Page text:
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Jov sez: How to Spec Your Priest

February 3, 2009

noAs you all have probably noticed from my “It Came From The Meeting Stone” screenshots, not being a tard when standing at the trainer clicking the little talent buttons is important to me.  And since there seem to be some people determined to be creative, original, or just entirely avoid min/maxing for who knows WHAT reason…  I’m gonna make a handy little post.  And more than that, I’m going to macro it with a /t %t “Hey, it may have escaped your notice, but your spec is bad.  I don’t see how you can be anything but a drain on your raid with a spec that special.  Please check out the guide at {here} and thank me later.”

Okay, first of all, there are two types of priest: Holy (*buffs nails*) and Discipline (… meh).  Okay, there’s the replenishment bot in the corner, but we don’t care about them.  Their purpose is just to fill our neverending mana pool.  But on to the basics.

First, you’ve two options for spec, with some wiggle room allowed in each.

Discipline (54/13/0 — points remaining: 4)
Holy (14/54/0 — points remaining: 3)

snowflakeYou do NOT have the option to try and pick a little of column one and a little of column two. Doing so does not make you a tender and unique snowflake.  It makes you spend a respec fee to not do it wrong.

Breakdown:

Must haves — Both specs
Twin Disciplines : Superior choice to Unbreakable Will; more spellpower is good.
Improved Fort : Unfortunately, we need it.
Improved Inner Fire : Starting at lv 71, Inner Fire gives a spellpower boost.  Improved improves it.  Better choice than Silent Resolve.
Inner Focus : A free spell (with bonus improved chance to crit).  Good for getting time out of the 5 second rule.
Meditation : Our primary regen talent.
Holy Specialization : Crit is very important to several of our talents.  This is a free 5%.
Divine Fury : Reduced cast time to smite, holy fire, flash and greater.  Superior to Spell Warding.
Inspiration : If there’s any chance you’re going to be having a heal land on a tank, you want this maxed.

Must haves — Discipline Spec
Improved PW Shield : You’ll be shielding a lot; improve it.
Mental Agility : Reduced mana cost on instants, good for all the shielding you’ll be doing.
Mental Strength : More mana, better results from Replenishment, required for Power Infusion.
Focused Power : Increases Spellpower
Enlightenment : Improved stats plus haste
Power Infusion : Not just for mages ;)
Renewed Hope : Improved crit meshes well with Divine Aegis
*Grace : (see Situational section below)
Rapture : Mana regen talent
Aspiration : Primarily for the reduced cooldown of Penance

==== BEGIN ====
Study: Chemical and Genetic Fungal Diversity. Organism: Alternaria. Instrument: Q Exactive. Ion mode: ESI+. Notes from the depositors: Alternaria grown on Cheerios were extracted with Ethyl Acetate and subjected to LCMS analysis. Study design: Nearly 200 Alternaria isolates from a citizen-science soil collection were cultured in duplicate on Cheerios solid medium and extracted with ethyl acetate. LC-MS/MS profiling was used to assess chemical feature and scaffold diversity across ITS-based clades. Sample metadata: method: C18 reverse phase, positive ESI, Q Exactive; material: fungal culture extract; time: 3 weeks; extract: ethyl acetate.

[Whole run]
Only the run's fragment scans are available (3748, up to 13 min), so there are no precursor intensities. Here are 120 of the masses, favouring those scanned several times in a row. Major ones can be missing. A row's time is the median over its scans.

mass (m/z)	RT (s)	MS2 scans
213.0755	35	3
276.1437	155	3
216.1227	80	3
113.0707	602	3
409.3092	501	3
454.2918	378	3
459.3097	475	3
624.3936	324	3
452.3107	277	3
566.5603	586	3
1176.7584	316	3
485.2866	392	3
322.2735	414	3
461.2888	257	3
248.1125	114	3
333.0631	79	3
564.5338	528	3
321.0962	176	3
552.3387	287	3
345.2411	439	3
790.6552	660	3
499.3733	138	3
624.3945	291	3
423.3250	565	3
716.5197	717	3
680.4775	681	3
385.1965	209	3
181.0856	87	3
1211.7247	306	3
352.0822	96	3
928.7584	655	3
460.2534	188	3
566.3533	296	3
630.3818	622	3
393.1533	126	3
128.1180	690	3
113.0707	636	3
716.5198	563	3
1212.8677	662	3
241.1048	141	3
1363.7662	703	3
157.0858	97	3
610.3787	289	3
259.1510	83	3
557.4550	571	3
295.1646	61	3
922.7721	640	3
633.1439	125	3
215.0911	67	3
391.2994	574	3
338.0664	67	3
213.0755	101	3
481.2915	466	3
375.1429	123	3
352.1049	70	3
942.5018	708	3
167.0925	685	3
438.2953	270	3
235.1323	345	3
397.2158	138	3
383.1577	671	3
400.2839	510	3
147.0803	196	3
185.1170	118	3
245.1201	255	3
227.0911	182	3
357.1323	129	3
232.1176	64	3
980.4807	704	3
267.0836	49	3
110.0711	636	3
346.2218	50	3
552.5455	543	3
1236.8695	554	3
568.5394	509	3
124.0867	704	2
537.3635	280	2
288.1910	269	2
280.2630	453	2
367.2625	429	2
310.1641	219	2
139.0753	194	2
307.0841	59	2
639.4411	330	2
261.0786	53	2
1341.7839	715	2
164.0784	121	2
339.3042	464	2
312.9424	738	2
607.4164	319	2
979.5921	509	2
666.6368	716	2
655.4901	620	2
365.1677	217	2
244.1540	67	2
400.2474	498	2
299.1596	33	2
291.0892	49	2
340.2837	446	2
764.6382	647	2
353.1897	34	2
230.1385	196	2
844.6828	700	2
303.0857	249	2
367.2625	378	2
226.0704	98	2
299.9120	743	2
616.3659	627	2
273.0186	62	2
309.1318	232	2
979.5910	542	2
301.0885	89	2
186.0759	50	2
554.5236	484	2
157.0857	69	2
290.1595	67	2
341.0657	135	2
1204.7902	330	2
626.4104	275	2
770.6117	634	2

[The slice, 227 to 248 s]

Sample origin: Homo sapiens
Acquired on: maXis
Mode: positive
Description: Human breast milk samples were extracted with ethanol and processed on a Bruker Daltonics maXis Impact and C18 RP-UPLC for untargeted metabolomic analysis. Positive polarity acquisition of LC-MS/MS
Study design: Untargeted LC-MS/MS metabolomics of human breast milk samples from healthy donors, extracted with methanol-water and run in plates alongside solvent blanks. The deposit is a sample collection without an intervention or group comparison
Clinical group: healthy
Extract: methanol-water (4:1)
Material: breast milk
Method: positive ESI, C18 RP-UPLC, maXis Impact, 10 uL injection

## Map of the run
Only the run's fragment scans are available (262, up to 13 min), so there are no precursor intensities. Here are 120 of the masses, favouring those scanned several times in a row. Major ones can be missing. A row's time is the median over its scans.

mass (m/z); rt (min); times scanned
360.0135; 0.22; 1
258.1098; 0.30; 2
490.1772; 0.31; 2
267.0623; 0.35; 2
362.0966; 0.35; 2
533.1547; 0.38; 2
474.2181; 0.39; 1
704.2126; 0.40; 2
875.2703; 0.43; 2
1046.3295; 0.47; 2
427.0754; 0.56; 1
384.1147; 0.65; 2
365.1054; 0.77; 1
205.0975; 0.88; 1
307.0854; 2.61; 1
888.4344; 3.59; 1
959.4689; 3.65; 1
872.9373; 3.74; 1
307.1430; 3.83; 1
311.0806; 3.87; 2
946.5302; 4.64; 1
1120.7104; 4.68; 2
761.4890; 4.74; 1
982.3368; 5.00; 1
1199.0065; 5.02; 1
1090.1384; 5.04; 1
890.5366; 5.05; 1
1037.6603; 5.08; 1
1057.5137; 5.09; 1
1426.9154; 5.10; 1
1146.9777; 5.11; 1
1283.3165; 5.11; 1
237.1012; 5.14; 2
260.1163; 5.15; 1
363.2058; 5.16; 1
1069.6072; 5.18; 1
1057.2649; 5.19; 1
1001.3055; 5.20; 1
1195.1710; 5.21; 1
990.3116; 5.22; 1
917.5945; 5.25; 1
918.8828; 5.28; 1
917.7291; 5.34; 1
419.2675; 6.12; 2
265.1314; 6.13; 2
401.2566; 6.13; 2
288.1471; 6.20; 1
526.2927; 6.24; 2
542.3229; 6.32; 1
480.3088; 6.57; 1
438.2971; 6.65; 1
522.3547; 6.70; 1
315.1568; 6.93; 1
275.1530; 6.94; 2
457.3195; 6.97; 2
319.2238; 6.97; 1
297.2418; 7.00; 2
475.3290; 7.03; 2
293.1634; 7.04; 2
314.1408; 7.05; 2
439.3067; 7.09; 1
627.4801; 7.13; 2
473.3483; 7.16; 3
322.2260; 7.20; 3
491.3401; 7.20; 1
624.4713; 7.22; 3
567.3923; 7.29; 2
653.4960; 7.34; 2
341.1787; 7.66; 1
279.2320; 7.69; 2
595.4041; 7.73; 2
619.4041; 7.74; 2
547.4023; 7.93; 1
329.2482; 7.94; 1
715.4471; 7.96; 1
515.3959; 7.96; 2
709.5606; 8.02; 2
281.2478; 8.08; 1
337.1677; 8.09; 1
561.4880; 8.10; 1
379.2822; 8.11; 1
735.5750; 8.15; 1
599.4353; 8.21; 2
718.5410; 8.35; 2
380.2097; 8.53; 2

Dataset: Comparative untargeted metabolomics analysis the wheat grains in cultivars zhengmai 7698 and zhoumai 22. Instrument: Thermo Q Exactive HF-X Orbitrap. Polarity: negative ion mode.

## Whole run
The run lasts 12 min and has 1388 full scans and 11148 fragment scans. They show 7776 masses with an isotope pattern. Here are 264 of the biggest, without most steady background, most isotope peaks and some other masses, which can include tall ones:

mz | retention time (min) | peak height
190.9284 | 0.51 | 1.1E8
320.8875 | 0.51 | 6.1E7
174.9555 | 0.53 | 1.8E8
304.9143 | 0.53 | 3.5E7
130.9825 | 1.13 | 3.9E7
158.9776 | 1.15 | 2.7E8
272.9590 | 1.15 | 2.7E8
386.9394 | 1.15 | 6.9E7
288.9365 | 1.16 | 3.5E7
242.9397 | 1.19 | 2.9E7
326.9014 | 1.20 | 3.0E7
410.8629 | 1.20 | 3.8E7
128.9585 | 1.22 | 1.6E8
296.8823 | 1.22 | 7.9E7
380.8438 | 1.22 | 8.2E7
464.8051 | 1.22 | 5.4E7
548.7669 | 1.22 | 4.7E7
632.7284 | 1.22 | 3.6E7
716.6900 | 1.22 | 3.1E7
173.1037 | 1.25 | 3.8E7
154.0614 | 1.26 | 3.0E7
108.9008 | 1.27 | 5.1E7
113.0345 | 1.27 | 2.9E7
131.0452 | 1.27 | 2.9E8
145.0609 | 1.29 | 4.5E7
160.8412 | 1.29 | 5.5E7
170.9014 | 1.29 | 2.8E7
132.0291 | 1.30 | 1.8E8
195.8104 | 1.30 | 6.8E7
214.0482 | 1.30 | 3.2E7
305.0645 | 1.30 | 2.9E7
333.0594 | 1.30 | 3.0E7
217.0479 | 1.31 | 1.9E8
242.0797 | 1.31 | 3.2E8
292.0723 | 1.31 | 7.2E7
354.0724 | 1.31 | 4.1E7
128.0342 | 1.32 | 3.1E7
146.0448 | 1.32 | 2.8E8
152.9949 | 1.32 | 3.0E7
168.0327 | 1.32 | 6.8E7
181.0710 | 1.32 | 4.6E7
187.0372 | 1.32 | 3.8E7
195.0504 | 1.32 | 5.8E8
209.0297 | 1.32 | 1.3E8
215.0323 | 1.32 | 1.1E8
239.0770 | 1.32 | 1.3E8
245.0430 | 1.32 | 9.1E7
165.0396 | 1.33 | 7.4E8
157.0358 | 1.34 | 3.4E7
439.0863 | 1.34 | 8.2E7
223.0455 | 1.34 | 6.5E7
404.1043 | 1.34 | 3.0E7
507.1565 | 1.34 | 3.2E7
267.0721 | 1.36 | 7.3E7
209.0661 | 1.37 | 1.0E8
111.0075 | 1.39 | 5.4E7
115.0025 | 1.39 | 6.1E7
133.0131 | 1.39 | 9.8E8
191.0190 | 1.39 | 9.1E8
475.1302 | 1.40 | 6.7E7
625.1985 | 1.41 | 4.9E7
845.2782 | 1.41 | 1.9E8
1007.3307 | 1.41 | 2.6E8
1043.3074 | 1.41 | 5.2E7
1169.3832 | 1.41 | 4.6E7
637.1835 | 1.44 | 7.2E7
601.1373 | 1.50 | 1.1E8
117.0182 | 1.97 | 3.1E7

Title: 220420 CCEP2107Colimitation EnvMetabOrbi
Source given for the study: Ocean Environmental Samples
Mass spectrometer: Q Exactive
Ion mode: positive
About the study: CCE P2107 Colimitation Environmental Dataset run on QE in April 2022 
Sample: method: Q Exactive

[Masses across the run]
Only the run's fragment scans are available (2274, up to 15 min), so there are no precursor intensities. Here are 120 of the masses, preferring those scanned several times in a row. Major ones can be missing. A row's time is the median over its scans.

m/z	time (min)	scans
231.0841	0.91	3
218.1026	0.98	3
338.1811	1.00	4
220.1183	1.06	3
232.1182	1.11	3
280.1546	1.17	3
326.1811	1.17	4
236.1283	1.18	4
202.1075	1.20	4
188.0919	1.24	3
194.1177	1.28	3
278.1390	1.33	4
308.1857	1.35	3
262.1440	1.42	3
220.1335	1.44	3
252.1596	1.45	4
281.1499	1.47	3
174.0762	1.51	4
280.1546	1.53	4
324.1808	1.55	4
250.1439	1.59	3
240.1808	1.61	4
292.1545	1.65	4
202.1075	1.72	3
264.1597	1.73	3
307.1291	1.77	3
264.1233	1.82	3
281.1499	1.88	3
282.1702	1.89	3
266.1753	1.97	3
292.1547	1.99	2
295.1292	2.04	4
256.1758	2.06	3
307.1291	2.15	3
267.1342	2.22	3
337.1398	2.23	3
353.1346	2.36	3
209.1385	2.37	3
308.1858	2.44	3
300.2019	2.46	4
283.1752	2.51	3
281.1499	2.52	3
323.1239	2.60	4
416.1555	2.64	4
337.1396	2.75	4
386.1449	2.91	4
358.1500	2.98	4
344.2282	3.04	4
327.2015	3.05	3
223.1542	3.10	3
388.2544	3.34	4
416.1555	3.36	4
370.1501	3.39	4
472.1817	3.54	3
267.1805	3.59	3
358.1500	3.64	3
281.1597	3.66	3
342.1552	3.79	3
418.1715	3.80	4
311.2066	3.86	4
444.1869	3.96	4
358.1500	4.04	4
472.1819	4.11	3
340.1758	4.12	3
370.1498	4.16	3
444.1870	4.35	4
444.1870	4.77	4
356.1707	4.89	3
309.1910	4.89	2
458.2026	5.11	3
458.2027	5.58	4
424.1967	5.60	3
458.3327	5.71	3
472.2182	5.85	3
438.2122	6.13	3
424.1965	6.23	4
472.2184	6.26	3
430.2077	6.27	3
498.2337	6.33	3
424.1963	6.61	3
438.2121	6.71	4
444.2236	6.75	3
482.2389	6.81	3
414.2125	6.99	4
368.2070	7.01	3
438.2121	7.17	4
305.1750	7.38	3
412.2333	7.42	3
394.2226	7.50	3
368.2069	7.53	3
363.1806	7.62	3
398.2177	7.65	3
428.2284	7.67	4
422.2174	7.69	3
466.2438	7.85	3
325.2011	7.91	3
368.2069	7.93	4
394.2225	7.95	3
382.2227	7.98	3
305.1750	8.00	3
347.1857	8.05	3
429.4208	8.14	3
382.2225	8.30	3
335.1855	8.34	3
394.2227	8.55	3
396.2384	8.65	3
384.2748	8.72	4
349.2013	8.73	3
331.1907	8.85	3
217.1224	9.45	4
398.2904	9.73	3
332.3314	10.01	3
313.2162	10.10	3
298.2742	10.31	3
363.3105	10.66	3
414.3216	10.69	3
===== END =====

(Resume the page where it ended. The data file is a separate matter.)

Divine Aegis : Good with Renewed Hope.  Again, shields are vital.
Pain Suppression : Good “oh shit” button
Borrowed Time : Haste and more shield improvement
Penance : Penance and Shield are the two main “bread and butter” spells of the discipline spec.  Don’t spec Discipline without this talent.

Suggested Use of Leftover Points — Discipline Spec
Desperate Prayer, Improved Renew, Divine Spirit — Regular DS is the strongest of these, but they all work.
Situational: If you don’t run with Shammies, feel free to go IDS.  If you don’t have a protadin, get *Grace.

Skip — Discipline Spec
Improved Divine Spirit : Does not stack with Flametongue Totem.  If there are shammies in the raid, chances are this is a wasted point.
Reflective Shield : Only reflects damage done to you when you are shielded.  Does not reflect damage when anyone else is shielded.
*Grace : Damage Reduction does not stack with Blessing of Sanctuary, though the boost to +heal does.

Must haves — Holy Spec
Improved Renew : Better option than the alternatives
Improved Healing : Reduced mana cost of heals
Holy Reach OR Desperate Prayer : Either of these is as good as the other.  Holy Reach will increase the spread of CoH and Holy Nova.  Desperate Prayer will heal you (personally, I think you’re better off with Binding Heal, but to each his own).  They’re both primarily a means to jump down a tier.
Spirit of Redemption : 5% spirit increase, plus improved death.
Spiritual Guidance : Spellpower increased by 25% total spirit.  Spirit is still mandatory for holy priests.
Surge of Light : 50% Chance on crit to get a free flash/smite.  Good for downtime when no one needs a heal, good for getting time out of the 5 second rule when paired with Inner Focus.
Spiritual Healing : Improves healing spells
Holy Concentration : Clearcasting
Empowered Healing : Improves Greater, Binding and Flash heals
Serendipity : Mana regen talent
Imp Holy Concentration : You get a reduced cast time for Greater, Flash, and Binding, plus improved chance to proc Clearcasting
Circle of Healing : 6 second cooldown or not, this is still a valuable part of a holy priest’s arsenal, and a useful group heal.
Divine Providence : Improves healing done by all spells not Greater/Flash and reduces the cooldown of ProM.
Guardian Spirit : Good “oh shit!” button that also increases all healing done to the target.

Suggested Use of Leftover Points — Holy Spec
Healing Prayers, Test of Faith, Desperate Prayer/Holy Reach — all solid choices.

Skip — Holy Spec
Healing Focus : Changes to pushback mechanics make this talent somewhat lackluster compared to others, so skip it.